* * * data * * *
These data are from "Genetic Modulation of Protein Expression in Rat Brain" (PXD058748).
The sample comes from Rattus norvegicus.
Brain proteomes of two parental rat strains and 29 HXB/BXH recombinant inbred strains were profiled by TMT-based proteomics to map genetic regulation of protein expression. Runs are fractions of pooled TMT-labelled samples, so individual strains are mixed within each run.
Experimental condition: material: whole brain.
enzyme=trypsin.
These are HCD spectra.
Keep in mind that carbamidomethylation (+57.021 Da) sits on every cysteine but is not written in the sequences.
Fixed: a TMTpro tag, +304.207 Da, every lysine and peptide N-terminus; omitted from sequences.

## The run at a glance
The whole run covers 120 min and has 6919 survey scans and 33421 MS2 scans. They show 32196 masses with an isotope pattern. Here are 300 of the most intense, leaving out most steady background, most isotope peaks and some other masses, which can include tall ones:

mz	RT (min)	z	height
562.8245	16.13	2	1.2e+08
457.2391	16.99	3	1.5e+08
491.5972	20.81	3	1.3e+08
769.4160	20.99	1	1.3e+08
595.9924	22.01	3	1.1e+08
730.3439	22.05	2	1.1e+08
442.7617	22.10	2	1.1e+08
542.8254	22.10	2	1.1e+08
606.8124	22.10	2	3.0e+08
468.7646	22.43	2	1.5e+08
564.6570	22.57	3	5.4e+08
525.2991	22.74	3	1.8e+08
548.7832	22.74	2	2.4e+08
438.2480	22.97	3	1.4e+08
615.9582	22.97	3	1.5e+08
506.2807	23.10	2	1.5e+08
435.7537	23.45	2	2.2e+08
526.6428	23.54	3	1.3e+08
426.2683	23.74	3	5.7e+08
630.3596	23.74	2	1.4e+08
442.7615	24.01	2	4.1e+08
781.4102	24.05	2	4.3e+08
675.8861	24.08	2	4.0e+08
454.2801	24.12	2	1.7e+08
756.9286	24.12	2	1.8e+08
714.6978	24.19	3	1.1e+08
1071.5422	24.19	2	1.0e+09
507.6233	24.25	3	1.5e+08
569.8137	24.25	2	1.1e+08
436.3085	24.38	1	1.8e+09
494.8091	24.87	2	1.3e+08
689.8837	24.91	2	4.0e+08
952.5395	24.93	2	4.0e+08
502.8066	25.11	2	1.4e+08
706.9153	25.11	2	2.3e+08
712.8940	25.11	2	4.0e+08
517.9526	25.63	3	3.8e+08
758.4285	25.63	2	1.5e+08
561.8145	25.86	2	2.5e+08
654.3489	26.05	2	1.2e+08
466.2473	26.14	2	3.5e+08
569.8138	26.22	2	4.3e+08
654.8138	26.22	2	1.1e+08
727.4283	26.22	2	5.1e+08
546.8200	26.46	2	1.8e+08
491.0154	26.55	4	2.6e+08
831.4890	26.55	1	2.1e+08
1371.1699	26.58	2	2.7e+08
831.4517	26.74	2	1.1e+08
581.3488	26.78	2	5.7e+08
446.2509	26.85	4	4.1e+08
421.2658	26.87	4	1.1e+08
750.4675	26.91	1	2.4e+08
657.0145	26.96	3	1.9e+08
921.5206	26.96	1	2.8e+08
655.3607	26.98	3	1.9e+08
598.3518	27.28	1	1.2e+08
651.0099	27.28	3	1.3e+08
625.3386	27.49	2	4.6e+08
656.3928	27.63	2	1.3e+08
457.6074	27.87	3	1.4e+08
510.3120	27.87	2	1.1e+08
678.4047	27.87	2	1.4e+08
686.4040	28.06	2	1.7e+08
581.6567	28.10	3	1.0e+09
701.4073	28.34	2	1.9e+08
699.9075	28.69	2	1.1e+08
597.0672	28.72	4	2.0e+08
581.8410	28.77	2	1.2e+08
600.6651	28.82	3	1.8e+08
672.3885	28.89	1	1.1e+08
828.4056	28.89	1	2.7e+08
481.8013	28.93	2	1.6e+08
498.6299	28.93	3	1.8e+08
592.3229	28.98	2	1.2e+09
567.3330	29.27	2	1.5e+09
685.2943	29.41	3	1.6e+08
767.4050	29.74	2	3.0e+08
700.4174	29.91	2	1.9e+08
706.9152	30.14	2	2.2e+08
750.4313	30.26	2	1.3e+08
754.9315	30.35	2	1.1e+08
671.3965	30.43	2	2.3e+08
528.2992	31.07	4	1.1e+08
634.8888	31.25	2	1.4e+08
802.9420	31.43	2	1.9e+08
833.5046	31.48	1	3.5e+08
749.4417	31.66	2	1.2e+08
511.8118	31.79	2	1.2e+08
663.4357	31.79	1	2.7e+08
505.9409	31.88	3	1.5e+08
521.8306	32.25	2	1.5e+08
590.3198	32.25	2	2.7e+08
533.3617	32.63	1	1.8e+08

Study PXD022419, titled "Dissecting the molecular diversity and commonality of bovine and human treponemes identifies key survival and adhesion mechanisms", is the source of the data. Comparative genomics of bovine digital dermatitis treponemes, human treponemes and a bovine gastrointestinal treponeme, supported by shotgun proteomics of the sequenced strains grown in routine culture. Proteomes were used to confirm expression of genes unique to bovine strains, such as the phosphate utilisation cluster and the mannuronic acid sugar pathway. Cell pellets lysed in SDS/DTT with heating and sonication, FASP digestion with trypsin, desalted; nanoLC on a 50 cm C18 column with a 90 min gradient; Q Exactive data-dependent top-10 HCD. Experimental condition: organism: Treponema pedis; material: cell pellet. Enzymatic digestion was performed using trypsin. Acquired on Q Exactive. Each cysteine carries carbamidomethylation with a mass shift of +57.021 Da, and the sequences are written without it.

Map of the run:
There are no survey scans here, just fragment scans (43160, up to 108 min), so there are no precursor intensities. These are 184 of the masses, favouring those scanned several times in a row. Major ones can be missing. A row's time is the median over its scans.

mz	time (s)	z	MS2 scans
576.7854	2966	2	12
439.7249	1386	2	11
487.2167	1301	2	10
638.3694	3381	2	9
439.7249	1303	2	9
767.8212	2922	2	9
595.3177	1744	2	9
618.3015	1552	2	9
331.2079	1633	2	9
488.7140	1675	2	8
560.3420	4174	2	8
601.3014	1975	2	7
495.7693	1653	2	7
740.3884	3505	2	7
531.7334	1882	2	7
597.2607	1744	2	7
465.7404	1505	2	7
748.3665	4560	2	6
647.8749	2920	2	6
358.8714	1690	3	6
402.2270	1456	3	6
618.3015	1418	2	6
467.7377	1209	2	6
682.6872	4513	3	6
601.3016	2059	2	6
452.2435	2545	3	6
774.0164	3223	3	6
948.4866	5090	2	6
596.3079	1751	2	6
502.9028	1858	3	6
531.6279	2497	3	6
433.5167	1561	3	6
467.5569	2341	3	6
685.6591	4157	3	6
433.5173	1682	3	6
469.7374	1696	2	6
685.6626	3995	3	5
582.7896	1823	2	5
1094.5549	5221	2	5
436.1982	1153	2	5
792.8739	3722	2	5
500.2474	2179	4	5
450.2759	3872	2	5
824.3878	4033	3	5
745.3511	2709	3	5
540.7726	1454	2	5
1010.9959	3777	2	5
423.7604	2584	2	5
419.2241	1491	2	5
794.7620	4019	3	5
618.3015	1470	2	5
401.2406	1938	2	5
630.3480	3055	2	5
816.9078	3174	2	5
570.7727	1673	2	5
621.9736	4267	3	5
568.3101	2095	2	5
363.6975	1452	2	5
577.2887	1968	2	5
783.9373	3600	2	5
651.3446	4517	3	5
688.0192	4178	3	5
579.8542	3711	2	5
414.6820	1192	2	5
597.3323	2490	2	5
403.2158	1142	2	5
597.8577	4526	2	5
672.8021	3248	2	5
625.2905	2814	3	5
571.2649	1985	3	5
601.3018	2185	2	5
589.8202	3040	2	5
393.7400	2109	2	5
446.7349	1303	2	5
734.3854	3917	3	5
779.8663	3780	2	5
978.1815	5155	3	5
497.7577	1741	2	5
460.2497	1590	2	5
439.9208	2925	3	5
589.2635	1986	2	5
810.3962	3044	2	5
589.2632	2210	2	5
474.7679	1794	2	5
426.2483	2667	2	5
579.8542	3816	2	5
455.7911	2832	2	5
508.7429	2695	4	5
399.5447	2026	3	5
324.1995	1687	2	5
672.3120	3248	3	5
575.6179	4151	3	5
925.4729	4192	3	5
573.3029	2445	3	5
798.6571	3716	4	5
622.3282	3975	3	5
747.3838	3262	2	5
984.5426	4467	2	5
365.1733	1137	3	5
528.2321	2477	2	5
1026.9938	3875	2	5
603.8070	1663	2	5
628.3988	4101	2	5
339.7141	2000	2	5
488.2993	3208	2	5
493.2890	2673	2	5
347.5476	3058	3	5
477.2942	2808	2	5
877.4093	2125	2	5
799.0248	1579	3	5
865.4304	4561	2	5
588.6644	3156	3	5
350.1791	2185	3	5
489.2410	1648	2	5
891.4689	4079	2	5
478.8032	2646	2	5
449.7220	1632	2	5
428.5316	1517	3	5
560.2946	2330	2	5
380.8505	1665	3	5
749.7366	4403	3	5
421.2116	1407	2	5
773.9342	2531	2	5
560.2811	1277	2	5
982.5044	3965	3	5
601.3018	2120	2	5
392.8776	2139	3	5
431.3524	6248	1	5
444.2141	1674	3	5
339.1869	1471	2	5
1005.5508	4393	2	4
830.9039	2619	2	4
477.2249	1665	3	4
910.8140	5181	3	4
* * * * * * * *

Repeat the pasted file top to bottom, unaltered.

These data are from "Genetic Modulation of Protein Expression in Rat Brain" (PXD058748).
The sample comes from Rattus norvegicus.
Brain proteomes of two parental rat strains and 29 HXB/BXH recombinant inbred strains were profiled by TMT-based proteomics to map genetic regulation of protein expression. Runs are fractions of pooled TMT-labelled samples, so individual strains are mixed within each run.
Experimental condition: material: whole brain.
enzyme=trypsin.
These are HCD spectra.
Keep in mind that carbamidomethylation (+57.021 Da) sits on every cysteine but is not written in the sequences.
Fixed: a TMTpro tag, +304.207 Da, every lysine and peptide N-terminus; omitted from sequences.

## The run at a glance
The whole run covers 120 min and has 6919 survey scans and 33421 MS2 scans. They show 32196 masses with an isotope pattern. Here are 300 of the most intense, leaving out most steady background, most isotope peaks and some other masses, which can include tall ones:

mz	RT (min)	z	height
562.8245	16.13	2	1.2e+08
457.2391	16.99	3	1.5e+08
491.5972	20.81	3	1.3e+08
769.4160	20.99	1	1.3e+08
595.9924	22.01	3	1.1e+08
730.3439	22.05	2	1.1e+08
442.7617	22.10	2	1.1e+08
542.8254	22.10	2	1.1e+08
606.8124	22.10	2	3.0e+08
468.7646	22.43	2	1.5e+08
564.6570	22.57	3	5.4e+08
525.2991	22.74	3	1.8e+08
548.7832	22.74	2	2.4e+08
438.2480	22.97	3	1.4e+08
615.9582	22.97	3	1.5e+08
506.2807	23.10	2	1.5e+08
435.7537	23.45	2	2.2e+08
526.6428	23.54	3	1.3e+08
426.2683	23.74	3	5.7e+08
630.3596	23.74	2	1.4e+08
442.7615	24.01	2	4.1e+08
781.4102	24.05	2	4.3e+08
675.8861	24.08	2	4.0e+08
454.2801	24.12	2	1.7e+08
756.9286	24.12	2	1.8e+08
714.6978	24.19	3	1.1e+08
1071.5422	24.19	2	1.0e+09
507.6233	24.25	3	1.5e+08
569.8137	24.25	2	1.1e+08
436.3085	24.38	1	1.8e+09
494.8091	24.87	2	1.3e+08
689.8837	24.91	2	4.0e+08
952.5395	24.93	2	4.0e+08
502.8066	25.11	2	1.4e+08
706.9153	25.11	2	2.3e+08
712.8940	25.11	2	4.0e+08
517.9526	25.63	3	3.8e+08
758.4285	25.63	2	1.5e+08
561.8145	25.86	2	2.5e+08
654.3489	26.05	2	1.2e+08
466.2473	26.14	2	3.5e+08
569.8138	26.22	2	4.3e+08
654.8138	26.22	2	1.1e+08
727.4283	26.22	2	5.1e+08
546.8200	26.46	2	1.8e+08
491.0154	26.55	4	2.6e+08
831.4890	26.55	1	2.1e+08
1371.1699	26.58	2	2.7e+08
831.4517	26.74	2	1.1e+08
581.3488	26.78	2	5.7e+08
446.2509	26.85	4	4.1e+08
421.2658	26.87	4	1.1e+08
750.4675	26.91	1	2.4e+08
657.0145	26.96	3	1.9e+08
921.5206	26.96	1	2.8e+08
655.3607	26.98	3	1.9e+08
598.3518	27.28	1	1.2e+08
651.0099	27.28	3	1.3e+08
625.3386	27.49	2	4.6e+08
656.3928	27.63	2	1.3e+08
457.6074	27.87	3	1.4e+08
510.3120	27.87	2	1.1e+08
678.4047	27.87	2	1.4e+08
686.4040	28.06	2	1.7e+08
581.6567	28.10	3	1.0e+09
701.4073	28.34	2	1.9e+08
699.9075	28.69	2	1.1e+08
597.0672	28.72	4	2.0e+08
581.8410	28.77	2	1.2e+08
600.6651	28.82	3	1.8e+08
672.3885	28.89	1	1.1e+08
828.4056	28.89	1	2.7e+08
481.8013	28.93	2	1.6e+08
498.6299	28.93	3	1.8e+08
592.3229	28.98	2	1.2e+09
567.3330	29.27	2	1.5e+09
685.2943	29.41	3	1.6e+08
767.4050	29.74	2	3.0e+08
700.4174	29.91	2	1.9e+08
706.9152	30.14	2	2.2e+08
750.4313	30.26	2	1.3e+08
754.9315	30.35	2	1.1e+08
671.3965	30.43	2	2.3e+08
528.2992	31.07	4	1.1e+08
634.8888	31.25	2	1.4e+08
802.9420	31.43	2	1.9e+08
833.5046	31.48	1	3.5e+08
749.4417	31.66	2	1.2e+08
511.8118	31.79	2	1.2e+08
663.4357	31.79	1	2.7e+08
505.9409	31.88	3	1.5e+08
521.8306	32.25	2	1.5e+08
590.3198	32.25	2	2.7e+08
533.3617	32.63	1	1.8e+08

Study PXD022419, titled "Dissecting the molecular diversity and commonality of bovine and human treponemes identifies key survival and adhesion mechanisms", is the source of the data. Comparative genomics of bovine digital dermatitis treponemes, human treponemes and a bovine gastrointestinal treponeme, supported by shotgun proteomics of the sequenced strains grown in routine culture. Proteomes were used to confirm expression of genes unique to bovine strains, such as the phosphate utilisation cluster and the mannuronic acid sugar pathway. Cell pellets lysed in SDS/DTT with heating and sonication, FASP digestion with trypsin, desalted; nanoLC on a 50 cm C18 column with a 90 min gradient; Q Exactive data-dependent top-10 HCD. Experimental condition: organism: Treponema pedis; material: cell pellet. Enzymatic digestion was performed using trypsin. Acquired on Q Exactive. Each cysteine carries carbamidomethylation with a mass shift of +57.021 Da, and the sequences are written without it.

Map of the run:
There are no survey scans here, just fragment scans (43160, up to 108 min), so there are no precursor intensities. These are 184 of the masses, favouring those scanned several times in a row. Major ones can be missing. A row's time is the median over its scans.

mz	time (s)	z	MS2 scans
576.7854	2966	2	12
439.7249	1386	2	11
487.2167	1301	2	10
638.3694	3381	2	9
439.7249	1303	2	9
767.8212	2922	2	9
595.3177	1744	2	9
618.3015	1552	2	9
331.2079	1633	2	9
488.7140	1675	2	8
560.3420	4174	2	8
601.3014	1975	2	7
495.7693	1653	2	7
740.3884	3505	2	7
531.7334	1882	2	7
597.2607	1744	2	7
465.7404	1505	2	7
748.3665	4560	2	6
647.8749	2920	2	6
358.8714	1690	3	6
402.2270	1456	3	6
618.3015	1418	2	6
467.7377	1209	2	6
682.6872	4513	3	6
601.3016	2059	2	6
452.2435	2545	3	6
774.0164	3223	3	6
948.4866	5090	2	6
596.3079	1751	2	6
502.9028	1858	3	6
531.6279	2497	3	6
433.5167	1561	3	6
467.5569	2341	3	6
685.6591	4157	3	6
433.5173	1682	3	6
469.7374	1696	2	6
685.6626	3995	3	5
582.7896	1823	2	5
1094.5549	5221	2	5
436.1982	1153	2	5
792.8739	3722	2	5
500.2474	2179	4	5
450.2759	3872	2	5
824.3878	4033	3	5
745.3511	2709	3	5
540.7726	1454	2	5
1010.9959	3777	2	5
423.7604	2584	2	5
419.2241	1491	2	5
794.7620	4019	3	5
618.3015	1470	2	5
401.2406	1938	2	5
630.3480	3055	2	5
816.9078	3174	2	5
570.7727	1673	2	5
621.9736	4267	3	5
568.3101	2095	2	5
363.6975	1452	2	5
577.2887	1968	2	5
783.9373	3600	2	5
651.3446	4517	3	5
688.0192	4178	3	5
579.8542	3711	2	5
414.6820	1192	2	5
597.3323	2490	2	5
403.2158	1142	2	5
597.8577	4526	2	5
672.8021	3248	2	5
625.2905	2814	3	5
571.2649	1985	3	5
601.3018	2185	2	5
589.8202	3040	2	5
393.7400	2109	2	5
446.7349	1303	2	5
734.3854	3917	3	5
779.8663	3780	2	5
978.1815	5155	3	5
497.7577	1741	2	5
460.2497	1590	2	5
439.9208	2925	3	5
589.2635	1986	2	5
810.3962	3044	2	5
589.2632	2210	2	5
474.7679	1794	2	5
426.2483	2667	2	5
579.8542	3816	2	5
455.7911	2832	2	5
508.7429	2695	4	5
399.5447	2026	3	5
324.1995	1687	2	5
672.3120	3248	3	5
575.6179	4151	3	5
925.4729	4192	3	5
573.3029	2445	3	5
798.6571	3716	4	5
622.3282	3975	3	5
747.3838	3262	2	5
984.5426	4467	2	5
365.1733	1137	3	5
528.2321	2477	2	5
1026.9938	3875	2	5
603.8070	1663	2	5
628.3988	4101	2	5
339.7141	2000	2	5
488.2993	3208	2	5
493.2890	2673	2	5
347.5476	3058	3	5
477.2942	2808	2	5
877.4093	2125	2	5
799.0248	1579	3	5
865.4304	4561	2	5
588.6644	3156	3	5
350.1791	2185	3	5
489.2410	1648	2	5
891.4689	4079	2	5
478.8032	2646	2	5
449.7220	1632	2	5
428.5316	1517	3	5
560.2946	2330	2	5
380.8505	1665	3	5
749.7366	4403	3	5
421.2116	1407	2	5
773.9342	2531	2	5
560.2811	1277	2	5
982.5044	3965	3	5
601.3018	2120	2	5
392.8776	2139	3	5
431.3524	6248	1	5
444.2141	1674	3	5
339.1869	1471	2	5
1005.5508	4393	2	4
830.9039	2619	2	4
477.2249	1665	3	4
910.8140	5181	3	4